The identity of the American sexagenarian released with the two French hostages and the South Korean, after the French military operation, has not been unveiled. The American media are wondering. The United States thanked France for the release of their national during Friday’s operation in Burkina Faso. But few details leaked about the identity of this hostage whose existence was unknown until then. On the US side, the media is following the hostage case with caution.
The newspapers stick to the meager facts they have on the American citizen released Friday. We do not know his name or his face. Sixty years old according to several American chains, this woman was detained for 28 days with the South Korean hostage also recovered during the French operation.
South Korea said on Monday that the latter was a “tourist” who had been traveling to Africa for “almost a year”. She was abducted while trying to cross the border between Burkina Faso and Benin by car. Were the two women kidnapped together? Seoul seems to suggest it, but Washington has not confirmed anything.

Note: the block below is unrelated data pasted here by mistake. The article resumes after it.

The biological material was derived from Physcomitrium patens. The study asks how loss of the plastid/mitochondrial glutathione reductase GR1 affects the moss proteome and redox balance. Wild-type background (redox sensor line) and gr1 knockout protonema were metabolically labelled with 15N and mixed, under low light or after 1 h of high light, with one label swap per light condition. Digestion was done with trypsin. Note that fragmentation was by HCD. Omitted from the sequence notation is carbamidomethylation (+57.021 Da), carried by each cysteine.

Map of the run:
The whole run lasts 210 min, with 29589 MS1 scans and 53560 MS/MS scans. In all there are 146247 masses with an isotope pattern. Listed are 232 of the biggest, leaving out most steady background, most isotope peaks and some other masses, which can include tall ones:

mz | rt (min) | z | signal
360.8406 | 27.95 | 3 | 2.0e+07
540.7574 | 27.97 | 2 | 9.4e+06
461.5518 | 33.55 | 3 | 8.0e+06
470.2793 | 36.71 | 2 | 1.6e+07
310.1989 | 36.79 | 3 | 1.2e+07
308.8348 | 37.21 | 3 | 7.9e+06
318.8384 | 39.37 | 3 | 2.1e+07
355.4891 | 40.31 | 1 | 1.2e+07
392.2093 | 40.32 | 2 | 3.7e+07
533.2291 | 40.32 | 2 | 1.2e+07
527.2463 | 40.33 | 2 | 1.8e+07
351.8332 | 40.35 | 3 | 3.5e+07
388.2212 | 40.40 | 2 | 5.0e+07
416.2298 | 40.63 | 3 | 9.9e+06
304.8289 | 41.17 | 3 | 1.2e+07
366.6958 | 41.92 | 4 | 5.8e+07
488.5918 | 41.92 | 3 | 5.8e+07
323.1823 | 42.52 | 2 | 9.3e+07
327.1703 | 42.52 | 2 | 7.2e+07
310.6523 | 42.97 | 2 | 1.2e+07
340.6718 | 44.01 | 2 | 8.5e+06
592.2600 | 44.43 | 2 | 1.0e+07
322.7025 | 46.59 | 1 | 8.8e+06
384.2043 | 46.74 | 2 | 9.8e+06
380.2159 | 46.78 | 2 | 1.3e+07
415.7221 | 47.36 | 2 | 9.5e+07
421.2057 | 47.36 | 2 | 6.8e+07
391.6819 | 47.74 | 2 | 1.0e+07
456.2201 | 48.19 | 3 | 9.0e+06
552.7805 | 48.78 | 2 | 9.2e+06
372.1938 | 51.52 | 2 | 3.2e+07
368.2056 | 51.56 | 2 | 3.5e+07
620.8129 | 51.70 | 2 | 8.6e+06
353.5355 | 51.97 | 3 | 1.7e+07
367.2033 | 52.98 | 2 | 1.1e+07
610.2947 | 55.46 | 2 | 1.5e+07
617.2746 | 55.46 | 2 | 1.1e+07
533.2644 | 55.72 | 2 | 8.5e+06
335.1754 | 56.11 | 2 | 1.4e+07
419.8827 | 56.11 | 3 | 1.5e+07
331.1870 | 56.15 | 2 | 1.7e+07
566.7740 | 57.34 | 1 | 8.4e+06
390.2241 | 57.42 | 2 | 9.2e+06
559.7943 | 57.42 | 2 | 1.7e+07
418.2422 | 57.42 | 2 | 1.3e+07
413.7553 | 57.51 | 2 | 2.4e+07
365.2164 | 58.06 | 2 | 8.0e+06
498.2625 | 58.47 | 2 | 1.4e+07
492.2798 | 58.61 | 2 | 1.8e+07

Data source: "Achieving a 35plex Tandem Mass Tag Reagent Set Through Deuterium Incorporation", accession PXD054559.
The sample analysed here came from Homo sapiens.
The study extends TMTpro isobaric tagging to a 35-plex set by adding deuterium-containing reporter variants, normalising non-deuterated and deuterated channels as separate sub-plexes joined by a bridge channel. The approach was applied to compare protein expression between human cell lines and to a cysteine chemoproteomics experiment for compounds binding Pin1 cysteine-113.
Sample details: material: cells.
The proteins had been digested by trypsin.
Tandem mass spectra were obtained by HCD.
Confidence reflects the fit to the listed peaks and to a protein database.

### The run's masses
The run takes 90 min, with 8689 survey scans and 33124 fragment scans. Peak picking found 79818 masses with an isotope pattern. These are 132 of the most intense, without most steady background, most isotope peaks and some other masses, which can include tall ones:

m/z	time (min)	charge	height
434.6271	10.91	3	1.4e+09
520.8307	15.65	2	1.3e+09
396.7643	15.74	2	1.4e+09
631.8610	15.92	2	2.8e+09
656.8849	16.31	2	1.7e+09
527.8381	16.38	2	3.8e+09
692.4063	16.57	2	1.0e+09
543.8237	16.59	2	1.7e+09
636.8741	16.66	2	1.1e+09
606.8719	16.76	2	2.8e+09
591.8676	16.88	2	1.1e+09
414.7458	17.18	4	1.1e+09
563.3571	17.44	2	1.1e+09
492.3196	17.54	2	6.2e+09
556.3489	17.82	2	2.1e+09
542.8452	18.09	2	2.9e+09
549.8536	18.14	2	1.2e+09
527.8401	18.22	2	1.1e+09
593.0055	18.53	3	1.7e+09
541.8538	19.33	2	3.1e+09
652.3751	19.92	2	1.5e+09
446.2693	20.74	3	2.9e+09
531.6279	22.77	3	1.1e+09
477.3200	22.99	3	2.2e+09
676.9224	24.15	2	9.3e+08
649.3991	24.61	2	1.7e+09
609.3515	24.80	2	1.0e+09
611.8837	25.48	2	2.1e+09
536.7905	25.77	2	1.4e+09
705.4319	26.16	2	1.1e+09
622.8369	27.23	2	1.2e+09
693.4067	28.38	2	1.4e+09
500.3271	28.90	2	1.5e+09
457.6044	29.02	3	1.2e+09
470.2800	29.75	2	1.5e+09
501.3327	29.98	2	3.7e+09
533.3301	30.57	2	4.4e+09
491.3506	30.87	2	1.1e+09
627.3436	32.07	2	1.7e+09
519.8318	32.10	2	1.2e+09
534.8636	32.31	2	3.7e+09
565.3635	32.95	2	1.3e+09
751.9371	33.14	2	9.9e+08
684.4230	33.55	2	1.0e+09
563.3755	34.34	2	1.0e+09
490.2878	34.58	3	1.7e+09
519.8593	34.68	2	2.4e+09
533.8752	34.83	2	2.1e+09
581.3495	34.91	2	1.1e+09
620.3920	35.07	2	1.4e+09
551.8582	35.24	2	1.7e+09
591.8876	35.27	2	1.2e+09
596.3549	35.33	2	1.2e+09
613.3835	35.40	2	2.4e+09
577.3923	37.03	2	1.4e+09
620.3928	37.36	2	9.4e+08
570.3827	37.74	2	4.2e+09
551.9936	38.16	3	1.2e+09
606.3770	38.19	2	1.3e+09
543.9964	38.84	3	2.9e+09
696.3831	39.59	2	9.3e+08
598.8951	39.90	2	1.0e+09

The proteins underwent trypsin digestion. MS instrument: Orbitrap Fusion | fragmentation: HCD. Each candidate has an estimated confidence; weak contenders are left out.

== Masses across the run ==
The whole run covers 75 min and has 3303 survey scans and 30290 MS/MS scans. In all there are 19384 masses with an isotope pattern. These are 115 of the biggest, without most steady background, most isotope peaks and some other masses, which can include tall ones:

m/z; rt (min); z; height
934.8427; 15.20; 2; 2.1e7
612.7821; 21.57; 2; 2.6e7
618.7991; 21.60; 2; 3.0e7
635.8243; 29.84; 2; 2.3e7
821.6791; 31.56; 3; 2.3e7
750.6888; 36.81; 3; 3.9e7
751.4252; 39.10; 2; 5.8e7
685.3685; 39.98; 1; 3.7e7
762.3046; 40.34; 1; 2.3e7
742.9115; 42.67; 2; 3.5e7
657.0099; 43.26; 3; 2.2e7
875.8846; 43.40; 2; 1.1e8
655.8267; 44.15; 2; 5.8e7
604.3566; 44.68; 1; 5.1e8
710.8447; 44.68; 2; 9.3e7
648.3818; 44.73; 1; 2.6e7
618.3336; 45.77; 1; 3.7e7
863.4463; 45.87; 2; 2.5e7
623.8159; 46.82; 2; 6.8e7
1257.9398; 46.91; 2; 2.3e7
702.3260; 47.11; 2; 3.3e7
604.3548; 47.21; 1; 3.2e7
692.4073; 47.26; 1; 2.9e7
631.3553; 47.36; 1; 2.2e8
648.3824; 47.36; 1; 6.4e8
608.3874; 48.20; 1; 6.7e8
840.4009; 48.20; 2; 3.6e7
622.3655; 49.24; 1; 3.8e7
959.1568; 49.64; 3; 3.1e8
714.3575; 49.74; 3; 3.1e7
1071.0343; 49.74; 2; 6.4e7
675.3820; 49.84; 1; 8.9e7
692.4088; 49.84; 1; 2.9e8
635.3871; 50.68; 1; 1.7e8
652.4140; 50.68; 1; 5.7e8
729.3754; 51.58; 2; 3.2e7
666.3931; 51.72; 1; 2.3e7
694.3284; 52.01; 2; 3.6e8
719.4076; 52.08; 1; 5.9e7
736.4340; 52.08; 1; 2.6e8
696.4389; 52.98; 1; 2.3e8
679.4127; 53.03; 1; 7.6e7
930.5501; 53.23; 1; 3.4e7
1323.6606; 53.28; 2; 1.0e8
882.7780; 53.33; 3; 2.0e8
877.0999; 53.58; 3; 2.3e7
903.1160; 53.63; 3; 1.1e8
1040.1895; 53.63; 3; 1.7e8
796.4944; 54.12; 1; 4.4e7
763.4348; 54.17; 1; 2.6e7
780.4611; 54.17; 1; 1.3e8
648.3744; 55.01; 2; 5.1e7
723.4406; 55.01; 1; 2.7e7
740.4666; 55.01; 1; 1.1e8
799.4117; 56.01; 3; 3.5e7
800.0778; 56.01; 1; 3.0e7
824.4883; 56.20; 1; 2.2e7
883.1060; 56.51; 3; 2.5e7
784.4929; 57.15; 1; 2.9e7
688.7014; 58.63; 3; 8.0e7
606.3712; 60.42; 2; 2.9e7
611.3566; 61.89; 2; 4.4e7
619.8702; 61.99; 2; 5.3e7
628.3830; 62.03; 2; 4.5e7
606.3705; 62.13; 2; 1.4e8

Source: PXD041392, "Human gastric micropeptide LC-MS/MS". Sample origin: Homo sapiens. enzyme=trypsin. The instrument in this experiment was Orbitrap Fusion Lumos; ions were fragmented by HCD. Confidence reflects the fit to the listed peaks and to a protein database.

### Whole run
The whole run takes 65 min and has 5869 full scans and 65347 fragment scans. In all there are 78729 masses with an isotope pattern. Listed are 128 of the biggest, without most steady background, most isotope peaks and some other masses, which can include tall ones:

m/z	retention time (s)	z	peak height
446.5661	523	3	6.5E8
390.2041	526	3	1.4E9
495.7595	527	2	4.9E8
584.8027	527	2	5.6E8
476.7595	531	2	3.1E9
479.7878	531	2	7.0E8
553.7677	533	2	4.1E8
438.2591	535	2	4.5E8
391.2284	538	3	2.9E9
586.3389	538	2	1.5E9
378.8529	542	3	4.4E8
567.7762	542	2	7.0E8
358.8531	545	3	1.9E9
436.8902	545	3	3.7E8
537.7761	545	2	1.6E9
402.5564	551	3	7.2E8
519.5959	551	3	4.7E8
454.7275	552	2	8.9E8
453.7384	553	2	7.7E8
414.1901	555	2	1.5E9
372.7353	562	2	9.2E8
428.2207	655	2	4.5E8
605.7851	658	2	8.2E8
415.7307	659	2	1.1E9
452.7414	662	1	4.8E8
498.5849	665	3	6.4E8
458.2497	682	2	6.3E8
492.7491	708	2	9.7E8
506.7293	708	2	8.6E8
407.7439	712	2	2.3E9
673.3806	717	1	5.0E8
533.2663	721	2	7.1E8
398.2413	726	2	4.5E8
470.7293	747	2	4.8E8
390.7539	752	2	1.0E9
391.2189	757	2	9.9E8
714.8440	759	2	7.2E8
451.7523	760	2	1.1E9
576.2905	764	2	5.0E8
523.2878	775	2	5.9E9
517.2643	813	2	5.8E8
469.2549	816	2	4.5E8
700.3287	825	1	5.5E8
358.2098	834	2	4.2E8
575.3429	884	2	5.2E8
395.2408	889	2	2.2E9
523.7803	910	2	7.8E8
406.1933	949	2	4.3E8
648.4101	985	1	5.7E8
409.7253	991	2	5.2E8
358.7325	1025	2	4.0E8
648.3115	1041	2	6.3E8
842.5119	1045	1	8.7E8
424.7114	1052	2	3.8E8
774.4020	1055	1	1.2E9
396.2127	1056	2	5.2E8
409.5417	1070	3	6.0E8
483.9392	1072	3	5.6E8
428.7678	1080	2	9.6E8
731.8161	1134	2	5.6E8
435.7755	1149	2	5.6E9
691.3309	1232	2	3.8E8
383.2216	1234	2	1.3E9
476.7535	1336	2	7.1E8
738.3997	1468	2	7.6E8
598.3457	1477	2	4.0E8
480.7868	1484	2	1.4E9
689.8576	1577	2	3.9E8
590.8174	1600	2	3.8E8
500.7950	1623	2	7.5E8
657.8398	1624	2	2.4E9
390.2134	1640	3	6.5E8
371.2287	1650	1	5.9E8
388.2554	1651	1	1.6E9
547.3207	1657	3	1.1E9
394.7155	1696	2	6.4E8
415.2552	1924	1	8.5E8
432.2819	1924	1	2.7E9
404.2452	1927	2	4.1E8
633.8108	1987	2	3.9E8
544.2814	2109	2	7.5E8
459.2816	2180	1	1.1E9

- The presence of the hostages was not known
The US authorities have not disclosed the identity and reasons for the visit to Africa of their national. The State Department has justified this discretion by “concern for confidentiality”. A spokesman simply thanked Paris and offer his condolences to the families of the two French soldiers killed, Cédric Pierrepont and Alain Bertoncello.
The presence of the American and South Korean alongside the two French was unknown before the rescue operation, said the Minister of Armies Florence Parly. The US media confirm that Washington was also unaware. On the ground, however, the French special forces relied on American intelligence. After her release, the sexagenarian was taken care of by Washington directly in Burkina Faso.
In early April, the State Department warned US travelers to travel to Burkina Faso because “terrorist groups continue to prepare attacks and kidnappings.” Despite the surge of violence in the Sahel, the Trump administration plans to reduce its military presence in Africa by about 25% by 2022.